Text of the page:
taking advantage of the latest and greatest market offerings. Also, traditional procurement models focus on acquisition only, rather than complete lifecycle acquisition and disposal strategies for major assets. Both models encourage reaction, rather than anticipation of customer and market changes.

Beyond this, the present relationship between the legislative and executive branches must also be revised to give the latter greater latitude to make decisions (as contrasted with all major decision-making being reserved for legislators, as is now most often the case). Why? Timeliness consistent with citizen needs and pace of technological change.

Most leading private-sector firms have evolved to leverage knowledge throughout the enterprise. They have created employee suggestion programs, self-directed work teams and independent management units with P & L accountability. Though all such innovations are not transferable to government, the point is that internal knowledge is being harvested to reposition and reinvent the enterprise. In these instances, innovation and creation comes from inside the organization, and is fostered by clear and consistent vision from the top. Rather than trying to lead the process, the equivalent of a lawmaking body -- the board -- serves as advisor to the suggested change inspired by this internal body of knowledge.

While most elected officials want to positively impact their constituents, pulling this off in an outdated structure that keeps legislators removed from the customer is impossible. Change inspired by internal enterprise knowledge can only be spurred by harnessing the intellect and energies of those responsible for "doing the work" instead of expecting them to mindlessly carry out the prescriptions of the elected body (legislature, parliament, Congress, city council or county board of supervisors) that is increasingly out of touch with citizen needs.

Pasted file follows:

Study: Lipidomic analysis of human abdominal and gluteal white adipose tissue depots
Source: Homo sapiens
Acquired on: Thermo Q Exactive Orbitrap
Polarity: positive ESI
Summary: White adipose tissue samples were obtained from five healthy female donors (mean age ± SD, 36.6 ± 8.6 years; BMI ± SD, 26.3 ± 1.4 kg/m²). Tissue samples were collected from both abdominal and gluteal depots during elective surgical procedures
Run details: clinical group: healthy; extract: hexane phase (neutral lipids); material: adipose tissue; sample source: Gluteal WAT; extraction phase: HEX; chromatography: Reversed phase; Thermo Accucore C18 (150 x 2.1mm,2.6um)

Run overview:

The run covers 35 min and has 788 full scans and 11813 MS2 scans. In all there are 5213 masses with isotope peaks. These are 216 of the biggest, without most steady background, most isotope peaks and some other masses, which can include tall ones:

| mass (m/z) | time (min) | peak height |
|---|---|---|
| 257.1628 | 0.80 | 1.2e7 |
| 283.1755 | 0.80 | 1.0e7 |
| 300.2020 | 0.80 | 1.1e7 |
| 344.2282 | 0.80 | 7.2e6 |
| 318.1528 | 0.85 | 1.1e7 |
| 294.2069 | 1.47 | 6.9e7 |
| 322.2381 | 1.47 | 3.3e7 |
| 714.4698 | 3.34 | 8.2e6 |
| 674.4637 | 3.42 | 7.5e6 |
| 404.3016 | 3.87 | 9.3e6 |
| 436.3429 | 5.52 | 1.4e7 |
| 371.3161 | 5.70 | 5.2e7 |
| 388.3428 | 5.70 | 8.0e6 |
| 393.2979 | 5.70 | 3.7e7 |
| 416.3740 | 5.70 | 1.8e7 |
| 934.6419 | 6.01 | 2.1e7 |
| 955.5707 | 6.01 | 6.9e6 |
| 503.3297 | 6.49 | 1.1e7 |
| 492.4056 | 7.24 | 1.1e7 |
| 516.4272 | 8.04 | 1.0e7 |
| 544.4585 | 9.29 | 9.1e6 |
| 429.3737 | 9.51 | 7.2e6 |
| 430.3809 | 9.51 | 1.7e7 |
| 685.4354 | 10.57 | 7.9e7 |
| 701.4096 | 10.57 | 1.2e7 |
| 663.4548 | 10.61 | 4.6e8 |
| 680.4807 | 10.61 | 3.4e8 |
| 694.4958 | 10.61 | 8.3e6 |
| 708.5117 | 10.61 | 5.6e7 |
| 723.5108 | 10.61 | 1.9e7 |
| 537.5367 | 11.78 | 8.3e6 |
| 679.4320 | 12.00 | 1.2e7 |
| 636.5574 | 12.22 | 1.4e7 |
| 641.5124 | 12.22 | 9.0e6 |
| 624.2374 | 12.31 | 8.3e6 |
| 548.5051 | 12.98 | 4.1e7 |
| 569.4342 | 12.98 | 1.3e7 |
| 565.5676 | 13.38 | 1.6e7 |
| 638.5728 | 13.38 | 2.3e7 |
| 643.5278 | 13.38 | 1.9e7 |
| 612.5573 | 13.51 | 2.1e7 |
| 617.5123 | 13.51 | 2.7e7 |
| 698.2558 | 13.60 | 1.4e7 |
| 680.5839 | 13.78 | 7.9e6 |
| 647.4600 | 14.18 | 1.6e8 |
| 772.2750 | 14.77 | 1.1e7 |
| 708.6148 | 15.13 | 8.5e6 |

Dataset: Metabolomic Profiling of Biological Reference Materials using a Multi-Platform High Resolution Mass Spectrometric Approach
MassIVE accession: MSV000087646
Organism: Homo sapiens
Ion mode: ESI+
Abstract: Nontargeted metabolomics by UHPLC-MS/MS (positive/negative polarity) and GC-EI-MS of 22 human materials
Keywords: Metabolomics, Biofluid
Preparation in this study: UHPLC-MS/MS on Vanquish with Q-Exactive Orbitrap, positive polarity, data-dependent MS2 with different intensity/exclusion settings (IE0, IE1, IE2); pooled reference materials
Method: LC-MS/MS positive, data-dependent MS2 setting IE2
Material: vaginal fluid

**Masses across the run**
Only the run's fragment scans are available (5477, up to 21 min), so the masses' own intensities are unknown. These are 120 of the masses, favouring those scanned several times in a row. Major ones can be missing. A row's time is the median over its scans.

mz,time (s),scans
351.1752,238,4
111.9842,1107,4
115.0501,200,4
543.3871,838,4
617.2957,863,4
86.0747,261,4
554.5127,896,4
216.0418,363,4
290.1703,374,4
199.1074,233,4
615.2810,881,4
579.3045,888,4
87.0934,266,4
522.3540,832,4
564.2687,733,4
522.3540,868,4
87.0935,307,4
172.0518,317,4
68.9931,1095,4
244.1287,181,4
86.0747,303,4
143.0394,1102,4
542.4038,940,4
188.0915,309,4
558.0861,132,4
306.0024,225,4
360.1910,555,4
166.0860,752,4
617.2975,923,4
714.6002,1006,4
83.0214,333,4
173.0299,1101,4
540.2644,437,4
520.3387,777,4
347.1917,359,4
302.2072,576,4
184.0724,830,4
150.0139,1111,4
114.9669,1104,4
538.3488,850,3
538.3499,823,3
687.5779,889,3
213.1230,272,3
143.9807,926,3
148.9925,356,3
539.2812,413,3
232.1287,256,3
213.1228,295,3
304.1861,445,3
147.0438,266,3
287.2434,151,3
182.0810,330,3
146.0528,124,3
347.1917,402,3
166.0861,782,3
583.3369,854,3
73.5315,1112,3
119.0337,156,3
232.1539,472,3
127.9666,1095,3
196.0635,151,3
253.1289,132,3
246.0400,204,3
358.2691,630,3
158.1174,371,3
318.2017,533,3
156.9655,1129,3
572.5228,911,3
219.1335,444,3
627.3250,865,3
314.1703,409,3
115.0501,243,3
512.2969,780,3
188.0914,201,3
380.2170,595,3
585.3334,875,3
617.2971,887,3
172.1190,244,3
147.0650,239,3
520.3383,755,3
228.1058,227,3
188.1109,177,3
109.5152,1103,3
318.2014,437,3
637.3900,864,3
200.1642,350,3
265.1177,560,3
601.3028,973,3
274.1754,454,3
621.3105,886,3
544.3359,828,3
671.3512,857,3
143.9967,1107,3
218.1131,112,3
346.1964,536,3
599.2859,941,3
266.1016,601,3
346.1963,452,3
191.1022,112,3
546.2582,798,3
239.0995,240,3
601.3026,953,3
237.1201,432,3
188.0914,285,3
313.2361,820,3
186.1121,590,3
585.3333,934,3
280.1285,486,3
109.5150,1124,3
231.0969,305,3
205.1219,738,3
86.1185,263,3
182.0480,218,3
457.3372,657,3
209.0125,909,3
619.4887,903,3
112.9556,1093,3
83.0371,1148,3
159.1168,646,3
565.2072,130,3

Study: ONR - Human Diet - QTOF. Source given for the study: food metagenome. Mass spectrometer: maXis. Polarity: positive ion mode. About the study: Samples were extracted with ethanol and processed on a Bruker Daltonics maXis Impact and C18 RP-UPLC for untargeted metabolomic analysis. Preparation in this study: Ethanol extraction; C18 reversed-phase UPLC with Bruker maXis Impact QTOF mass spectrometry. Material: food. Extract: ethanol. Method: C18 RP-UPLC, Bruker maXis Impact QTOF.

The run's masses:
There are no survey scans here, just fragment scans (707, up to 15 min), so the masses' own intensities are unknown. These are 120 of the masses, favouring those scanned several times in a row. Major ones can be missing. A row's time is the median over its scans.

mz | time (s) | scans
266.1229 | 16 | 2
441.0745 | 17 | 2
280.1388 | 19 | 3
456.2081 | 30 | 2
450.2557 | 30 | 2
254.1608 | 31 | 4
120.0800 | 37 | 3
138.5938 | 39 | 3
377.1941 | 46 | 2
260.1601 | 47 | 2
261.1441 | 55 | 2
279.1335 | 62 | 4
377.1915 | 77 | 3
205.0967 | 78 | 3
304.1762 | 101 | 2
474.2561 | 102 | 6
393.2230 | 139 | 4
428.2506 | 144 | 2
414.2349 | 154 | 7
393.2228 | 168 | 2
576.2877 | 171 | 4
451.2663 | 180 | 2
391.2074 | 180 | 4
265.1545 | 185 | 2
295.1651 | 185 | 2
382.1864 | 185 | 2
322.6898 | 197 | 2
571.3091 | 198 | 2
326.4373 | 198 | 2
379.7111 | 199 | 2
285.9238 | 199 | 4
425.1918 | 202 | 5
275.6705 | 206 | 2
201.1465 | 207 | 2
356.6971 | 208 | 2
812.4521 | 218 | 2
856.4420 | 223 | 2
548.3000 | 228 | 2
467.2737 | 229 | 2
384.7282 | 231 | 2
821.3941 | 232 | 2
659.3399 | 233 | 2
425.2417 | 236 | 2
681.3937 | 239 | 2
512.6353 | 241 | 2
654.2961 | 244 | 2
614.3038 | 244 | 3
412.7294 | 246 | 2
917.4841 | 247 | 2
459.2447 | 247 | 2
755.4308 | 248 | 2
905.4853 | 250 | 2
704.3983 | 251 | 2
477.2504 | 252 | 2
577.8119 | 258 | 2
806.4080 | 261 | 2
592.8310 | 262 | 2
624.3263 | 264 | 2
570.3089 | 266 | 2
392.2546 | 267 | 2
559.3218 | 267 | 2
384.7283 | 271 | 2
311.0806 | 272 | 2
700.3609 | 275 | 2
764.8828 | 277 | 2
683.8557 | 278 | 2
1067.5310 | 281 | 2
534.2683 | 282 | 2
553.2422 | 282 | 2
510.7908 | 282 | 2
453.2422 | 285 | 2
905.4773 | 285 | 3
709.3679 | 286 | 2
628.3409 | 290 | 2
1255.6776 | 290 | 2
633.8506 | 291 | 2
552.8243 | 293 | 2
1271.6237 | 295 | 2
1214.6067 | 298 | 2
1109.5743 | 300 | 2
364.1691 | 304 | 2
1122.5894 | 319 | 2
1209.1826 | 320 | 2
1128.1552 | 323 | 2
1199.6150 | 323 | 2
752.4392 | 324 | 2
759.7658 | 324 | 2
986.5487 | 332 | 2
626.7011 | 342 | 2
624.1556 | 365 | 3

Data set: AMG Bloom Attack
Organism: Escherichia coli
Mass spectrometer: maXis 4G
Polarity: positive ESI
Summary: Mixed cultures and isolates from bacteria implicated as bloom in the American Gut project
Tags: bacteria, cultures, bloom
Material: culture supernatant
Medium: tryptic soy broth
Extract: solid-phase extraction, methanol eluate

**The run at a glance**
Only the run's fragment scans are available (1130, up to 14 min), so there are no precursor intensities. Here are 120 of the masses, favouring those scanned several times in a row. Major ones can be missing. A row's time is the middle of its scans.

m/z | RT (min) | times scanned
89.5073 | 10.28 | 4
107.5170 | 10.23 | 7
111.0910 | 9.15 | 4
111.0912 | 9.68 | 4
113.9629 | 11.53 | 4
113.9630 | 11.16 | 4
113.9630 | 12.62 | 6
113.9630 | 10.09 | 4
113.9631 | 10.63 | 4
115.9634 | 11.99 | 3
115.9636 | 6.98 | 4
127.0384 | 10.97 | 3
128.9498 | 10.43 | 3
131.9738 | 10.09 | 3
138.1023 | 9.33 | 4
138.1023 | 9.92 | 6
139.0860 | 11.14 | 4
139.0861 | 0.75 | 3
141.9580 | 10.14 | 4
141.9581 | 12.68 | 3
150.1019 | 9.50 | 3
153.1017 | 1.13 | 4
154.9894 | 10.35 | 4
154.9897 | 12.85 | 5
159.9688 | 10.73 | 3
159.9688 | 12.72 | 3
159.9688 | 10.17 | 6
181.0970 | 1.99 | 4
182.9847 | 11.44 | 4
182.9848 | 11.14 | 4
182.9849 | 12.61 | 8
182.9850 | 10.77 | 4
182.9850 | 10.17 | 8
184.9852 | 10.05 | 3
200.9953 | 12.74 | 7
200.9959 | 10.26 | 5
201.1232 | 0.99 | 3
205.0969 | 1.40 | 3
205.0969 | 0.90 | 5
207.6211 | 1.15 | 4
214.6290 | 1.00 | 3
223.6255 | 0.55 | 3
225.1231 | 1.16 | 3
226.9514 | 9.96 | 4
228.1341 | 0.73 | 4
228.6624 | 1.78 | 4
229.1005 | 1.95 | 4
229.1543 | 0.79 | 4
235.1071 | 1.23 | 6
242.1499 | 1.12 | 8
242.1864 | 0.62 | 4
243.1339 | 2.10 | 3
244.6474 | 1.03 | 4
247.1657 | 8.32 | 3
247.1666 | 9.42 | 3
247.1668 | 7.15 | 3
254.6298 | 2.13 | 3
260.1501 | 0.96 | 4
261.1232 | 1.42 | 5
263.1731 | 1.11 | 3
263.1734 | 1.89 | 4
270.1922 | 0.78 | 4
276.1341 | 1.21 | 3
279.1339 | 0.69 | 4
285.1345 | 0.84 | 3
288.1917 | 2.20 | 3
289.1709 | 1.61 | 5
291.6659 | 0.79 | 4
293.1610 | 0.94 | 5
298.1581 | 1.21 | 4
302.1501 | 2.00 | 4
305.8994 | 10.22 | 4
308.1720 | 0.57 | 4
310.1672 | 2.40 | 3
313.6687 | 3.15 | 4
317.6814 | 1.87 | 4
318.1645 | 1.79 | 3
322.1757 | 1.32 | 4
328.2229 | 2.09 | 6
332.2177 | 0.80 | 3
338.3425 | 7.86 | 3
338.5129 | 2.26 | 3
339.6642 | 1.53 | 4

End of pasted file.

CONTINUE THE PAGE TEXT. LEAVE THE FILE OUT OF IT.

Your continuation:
Bottom line: The greatest need and opportunity for reform in government lies in the legislature (with procurement and personnel to follow). In the private sector, executives have found it necessary to give up their power in order to transform their companies into the flexible, innovative, learning organizations that are required to survive in today's complex, competitive, global environment. Elected officials must follow suit if we are to restore citizen trust and confidence in government by "running it like a business."

*

Ian Temple is program director of GartnerGroup's Executive Program for Government

The private

sector carried

out crucial

reengineering

five years ago.

Can government

make the

changes needed

to remain

effective in the

Information

Age?